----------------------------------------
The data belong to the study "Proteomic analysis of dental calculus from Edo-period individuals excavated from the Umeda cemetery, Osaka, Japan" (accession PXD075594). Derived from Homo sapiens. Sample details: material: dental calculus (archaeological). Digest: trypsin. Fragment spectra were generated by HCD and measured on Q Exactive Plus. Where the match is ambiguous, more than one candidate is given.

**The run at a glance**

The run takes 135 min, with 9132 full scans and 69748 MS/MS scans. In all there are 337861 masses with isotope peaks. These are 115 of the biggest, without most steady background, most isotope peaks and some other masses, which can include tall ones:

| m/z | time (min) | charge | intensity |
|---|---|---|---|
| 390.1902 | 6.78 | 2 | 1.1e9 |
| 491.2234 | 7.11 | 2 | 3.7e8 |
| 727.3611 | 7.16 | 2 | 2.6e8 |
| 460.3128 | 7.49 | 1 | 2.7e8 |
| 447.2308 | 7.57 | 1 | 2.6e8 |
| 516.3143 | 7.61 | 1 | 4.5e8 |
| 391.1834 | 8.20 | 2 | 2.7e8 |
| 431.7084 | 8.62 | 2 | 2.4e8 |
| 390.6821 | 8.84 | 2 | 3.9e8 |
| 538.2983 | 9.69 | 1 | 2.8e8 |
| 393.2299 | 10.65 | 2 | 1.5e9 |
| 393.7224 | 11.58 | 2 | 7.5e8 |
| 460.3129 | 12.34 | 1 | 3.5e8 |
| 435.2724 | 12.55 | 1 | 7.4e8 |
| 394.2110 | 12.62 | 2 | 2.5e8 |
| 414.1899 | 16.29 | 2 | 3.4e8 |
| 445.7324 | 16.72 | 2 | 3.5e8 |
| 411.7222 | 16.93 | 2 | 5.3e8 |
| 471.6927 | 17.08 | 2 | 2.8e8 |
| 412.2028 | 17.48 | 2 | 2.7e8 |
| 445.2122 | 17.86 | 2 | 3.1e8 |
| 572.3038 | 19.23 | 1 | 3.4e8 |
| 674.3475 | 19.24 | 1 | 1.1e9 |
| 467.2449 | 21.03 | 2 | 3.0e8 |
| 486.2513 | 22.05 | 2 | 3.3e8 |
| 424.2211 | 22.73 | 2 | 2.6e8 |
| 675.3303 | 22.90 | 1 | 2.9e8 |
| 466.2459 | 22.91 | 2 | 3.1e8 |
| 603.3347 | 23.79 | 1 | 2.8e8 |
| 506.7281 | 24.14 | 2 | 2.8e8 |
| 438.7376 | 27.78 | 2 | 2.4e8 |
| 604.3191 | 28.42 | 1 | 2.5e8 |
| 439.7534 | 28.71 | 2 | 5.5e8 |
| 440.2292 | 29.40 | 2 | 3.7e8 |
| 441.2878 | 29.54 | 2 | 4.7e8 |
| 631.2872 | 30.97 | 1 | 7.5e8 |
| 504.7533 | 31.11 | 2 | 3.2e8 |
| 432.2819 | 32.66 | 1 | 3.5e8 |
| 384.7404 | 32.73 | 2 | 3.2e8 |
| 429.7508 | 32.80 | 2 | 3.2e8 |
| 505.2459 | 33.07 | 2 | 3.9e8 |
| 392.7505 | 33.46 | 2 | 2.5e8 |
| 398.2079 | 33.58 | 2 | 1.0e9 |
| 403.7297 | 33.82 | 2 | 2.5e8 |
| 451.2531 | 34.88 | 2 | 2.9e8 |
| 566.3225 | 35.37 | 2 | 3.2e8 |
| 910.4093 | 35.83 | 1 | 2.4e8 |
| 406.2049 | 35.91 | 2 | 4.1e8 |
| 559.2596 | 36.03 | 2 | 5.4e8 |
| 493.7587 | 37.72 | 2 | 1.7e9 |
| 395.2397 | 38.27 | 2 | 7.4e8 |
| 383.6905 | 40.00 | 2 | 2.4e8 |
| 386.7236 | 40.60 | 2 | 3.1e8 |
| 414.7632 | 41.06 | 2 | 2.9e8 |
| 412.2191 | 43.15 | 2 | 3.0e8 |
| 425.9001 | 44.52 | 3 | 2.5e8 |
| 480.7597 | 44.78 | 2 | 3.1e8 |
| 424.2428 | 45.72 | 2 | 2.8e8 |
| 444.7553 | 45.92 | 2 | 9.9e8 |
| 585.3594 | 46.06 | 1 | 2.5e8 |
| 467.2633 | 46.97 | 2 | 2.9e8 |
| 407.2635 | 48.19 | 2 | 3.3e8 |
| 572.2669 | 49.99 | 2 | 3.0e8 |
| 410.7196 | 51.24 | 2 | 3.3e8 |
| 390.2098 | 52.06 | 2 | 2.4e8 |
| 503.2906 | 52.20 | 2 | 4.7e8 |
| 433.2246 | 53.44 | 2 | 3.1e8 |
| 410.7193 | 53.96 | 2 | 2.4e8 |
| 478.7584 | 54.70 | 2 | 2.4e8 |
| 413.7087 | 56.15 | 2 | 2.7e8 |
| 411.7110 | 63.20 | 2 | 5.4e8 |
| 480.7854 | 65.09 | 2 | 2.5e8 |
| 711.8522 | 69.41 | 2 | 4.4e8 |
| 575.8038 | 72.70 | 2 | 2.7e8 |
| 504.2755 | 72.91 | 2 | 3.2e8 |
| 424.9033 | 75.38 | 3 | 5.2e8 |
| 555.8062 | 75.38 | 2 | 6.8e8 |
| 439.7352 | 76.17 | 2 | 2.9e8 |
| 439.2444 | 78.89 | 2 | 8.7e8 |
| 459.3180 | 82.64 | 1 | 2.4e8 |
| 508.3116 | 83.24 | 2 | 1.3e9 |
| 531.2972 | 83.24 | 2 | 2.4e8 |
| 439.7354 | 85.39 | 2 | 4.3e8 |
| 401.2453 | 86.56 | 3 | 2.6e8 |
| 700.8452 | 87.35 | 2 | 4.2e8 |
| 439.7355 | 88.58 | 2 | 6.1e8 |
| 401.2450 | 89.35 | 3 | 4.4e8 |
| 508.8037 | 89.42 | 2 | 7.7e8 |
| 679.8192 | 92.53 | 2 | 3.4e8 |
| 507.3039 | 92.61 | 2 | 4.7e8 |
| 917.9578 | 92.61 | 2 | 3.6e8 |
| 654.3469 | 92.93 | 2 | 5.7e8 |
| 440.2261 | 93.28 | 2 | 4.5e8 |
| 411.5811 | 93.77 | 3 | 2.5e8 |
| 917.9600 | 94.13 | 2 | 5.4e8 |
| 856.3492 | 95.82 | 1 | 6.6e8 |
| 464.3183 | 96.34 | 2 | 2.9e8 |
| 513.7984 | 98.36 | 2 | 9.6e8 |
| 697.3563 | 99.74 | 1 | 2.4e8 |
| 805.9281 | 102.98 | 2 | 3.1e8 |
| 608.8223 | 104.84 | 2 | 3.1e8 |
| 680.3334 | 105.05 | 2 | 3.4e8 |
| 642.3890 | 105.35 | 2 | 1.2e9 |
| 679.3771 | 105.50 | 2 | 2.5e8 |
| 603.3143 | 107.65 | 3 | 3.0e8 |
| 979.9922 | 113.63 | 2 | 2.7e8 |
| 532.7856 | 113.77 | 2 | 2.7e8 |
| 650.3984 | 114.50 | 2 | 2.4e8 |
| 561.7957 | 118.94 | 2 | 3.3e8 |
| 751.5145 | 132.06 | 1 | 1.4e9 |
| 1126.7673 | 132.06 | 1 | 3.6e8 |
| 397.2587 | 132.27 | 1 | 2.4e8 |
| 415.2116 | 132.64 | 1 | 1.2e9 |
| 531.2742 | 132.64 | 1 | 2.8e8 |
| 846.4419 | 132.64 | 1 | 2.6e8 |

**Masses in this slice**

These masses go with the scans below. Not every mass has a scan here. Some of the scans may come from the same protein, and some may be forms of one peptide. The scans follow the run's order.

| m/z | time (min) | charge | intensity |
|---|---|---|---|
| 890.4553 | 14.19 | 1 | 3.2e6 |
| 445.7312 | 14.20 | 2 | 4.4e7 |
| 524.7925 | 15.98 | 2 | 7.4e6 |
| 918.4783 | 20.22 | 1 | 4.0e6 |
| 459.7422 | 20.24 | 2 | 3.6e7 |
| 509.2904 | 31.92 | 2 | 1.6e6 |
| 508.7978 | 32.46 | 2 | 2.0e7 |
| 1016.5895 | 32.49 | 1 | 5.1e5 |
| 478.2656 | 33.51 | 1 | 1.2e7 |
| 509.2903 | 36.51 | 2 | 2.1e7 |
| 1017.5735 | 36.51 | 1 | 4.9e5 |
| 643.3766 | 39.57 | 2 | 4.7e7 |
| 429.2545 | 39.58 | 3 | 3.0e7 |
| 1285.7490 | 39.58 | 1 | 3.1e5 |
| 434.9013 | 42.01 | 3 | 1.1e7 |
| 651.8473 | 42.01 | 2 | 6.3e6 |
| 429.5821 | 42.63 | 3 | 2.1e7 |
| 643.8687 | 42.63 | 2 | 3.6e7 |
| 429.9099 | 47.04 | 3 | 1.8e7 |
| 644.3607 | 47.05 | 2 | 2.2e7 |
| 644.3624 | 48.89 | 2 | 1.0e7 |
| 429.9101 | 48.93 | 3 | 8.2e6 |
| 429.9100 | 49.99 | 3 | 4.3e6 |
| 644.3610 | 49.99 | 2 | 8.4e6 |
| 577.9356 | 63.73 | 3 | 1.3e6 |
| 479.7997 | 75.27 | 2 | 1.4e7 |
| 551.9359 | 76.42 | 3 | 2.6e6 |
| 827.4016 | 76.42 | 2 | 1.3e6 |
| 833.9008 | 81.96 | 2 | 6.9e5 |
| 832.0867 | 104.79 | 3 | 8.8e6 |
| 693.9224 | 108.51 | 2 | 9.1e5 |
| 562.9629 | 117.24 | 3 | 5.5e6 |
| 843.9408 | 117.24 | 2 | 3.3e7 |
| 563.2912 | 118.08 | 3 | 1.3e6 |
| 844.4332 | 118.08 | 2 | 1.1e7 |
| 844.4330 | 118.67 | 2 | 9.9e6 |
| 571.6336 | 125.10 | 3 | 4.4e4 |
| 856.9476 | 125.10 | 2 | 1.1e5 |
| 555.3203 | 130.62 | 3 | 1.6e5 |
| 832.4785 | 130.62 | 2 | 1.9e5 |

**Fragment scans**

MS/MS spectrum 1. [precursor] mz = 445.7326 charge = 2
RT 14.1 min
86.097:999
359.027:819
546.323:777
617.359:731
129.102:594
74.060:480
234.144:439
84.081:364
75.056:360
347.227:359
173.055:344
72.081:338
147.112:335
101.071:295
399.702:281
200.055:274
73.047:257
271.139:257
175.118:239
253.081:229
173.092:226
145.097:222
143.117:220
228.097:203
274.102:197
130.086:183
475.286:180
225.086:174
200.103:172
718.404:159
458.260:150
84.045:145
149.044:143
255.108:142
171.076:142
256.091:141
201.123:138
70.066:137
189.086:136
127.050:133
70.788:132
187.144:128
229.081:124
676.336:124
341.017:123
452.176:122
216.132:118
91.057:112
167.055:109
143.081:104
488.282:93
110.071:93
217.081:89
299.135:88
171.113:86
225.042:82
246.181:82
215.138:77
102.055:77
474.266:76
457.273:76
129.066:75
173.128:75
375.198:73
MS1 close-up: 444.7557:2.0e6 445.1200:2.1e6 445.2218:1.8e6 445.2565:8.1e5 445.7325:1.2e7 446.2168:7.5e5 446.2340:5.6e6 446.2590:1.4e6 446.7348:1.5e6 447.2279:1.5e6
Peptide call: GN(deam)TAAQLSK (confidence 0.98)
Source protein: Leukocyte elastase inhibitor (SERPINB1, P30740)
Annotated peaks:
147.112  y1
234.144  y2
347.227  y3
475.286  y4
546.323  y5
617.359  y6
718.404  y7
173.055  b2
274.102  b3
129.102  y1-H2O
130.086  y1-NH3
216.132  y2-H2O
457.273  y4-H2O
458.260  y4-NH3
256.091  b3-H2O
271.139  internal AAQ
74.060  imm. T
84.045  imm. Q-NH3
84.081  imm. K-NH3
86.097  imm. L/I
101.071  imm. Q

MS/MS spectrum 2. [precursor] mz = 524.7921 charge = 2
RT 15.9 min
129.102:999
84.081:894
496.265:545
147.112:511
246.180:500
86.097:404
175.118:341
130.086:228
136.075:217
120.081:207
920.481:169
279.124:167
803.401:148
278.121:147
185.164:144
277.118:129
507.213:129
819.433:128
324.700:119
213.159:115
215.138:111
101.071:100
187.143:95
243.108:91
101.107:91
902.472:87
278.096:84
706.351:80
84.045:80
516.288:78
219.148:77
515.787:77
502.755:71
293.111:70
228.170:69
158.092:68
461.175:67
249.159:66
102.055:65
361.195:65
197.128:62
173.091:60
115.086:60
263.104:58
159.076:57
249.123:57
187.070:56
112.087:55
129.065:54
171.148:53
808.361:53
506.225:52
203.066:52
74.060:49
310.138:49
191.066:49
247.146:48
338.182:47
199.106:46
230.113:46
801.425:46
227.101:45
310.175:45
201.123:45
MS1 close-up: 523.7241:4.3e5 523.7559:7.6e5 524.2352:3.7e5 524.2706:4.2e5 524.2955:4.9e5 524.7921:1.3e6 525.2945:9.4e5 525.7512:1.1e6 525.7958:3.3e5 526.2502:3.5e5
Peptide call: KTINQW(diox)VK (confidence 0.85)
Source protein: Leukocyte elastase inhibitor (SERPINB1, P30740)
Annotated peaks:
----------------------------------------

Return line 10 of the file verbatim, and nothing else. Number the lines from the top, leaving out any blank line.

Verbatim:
| 447.2308 | 7.57 | 1 | 2.6e8 |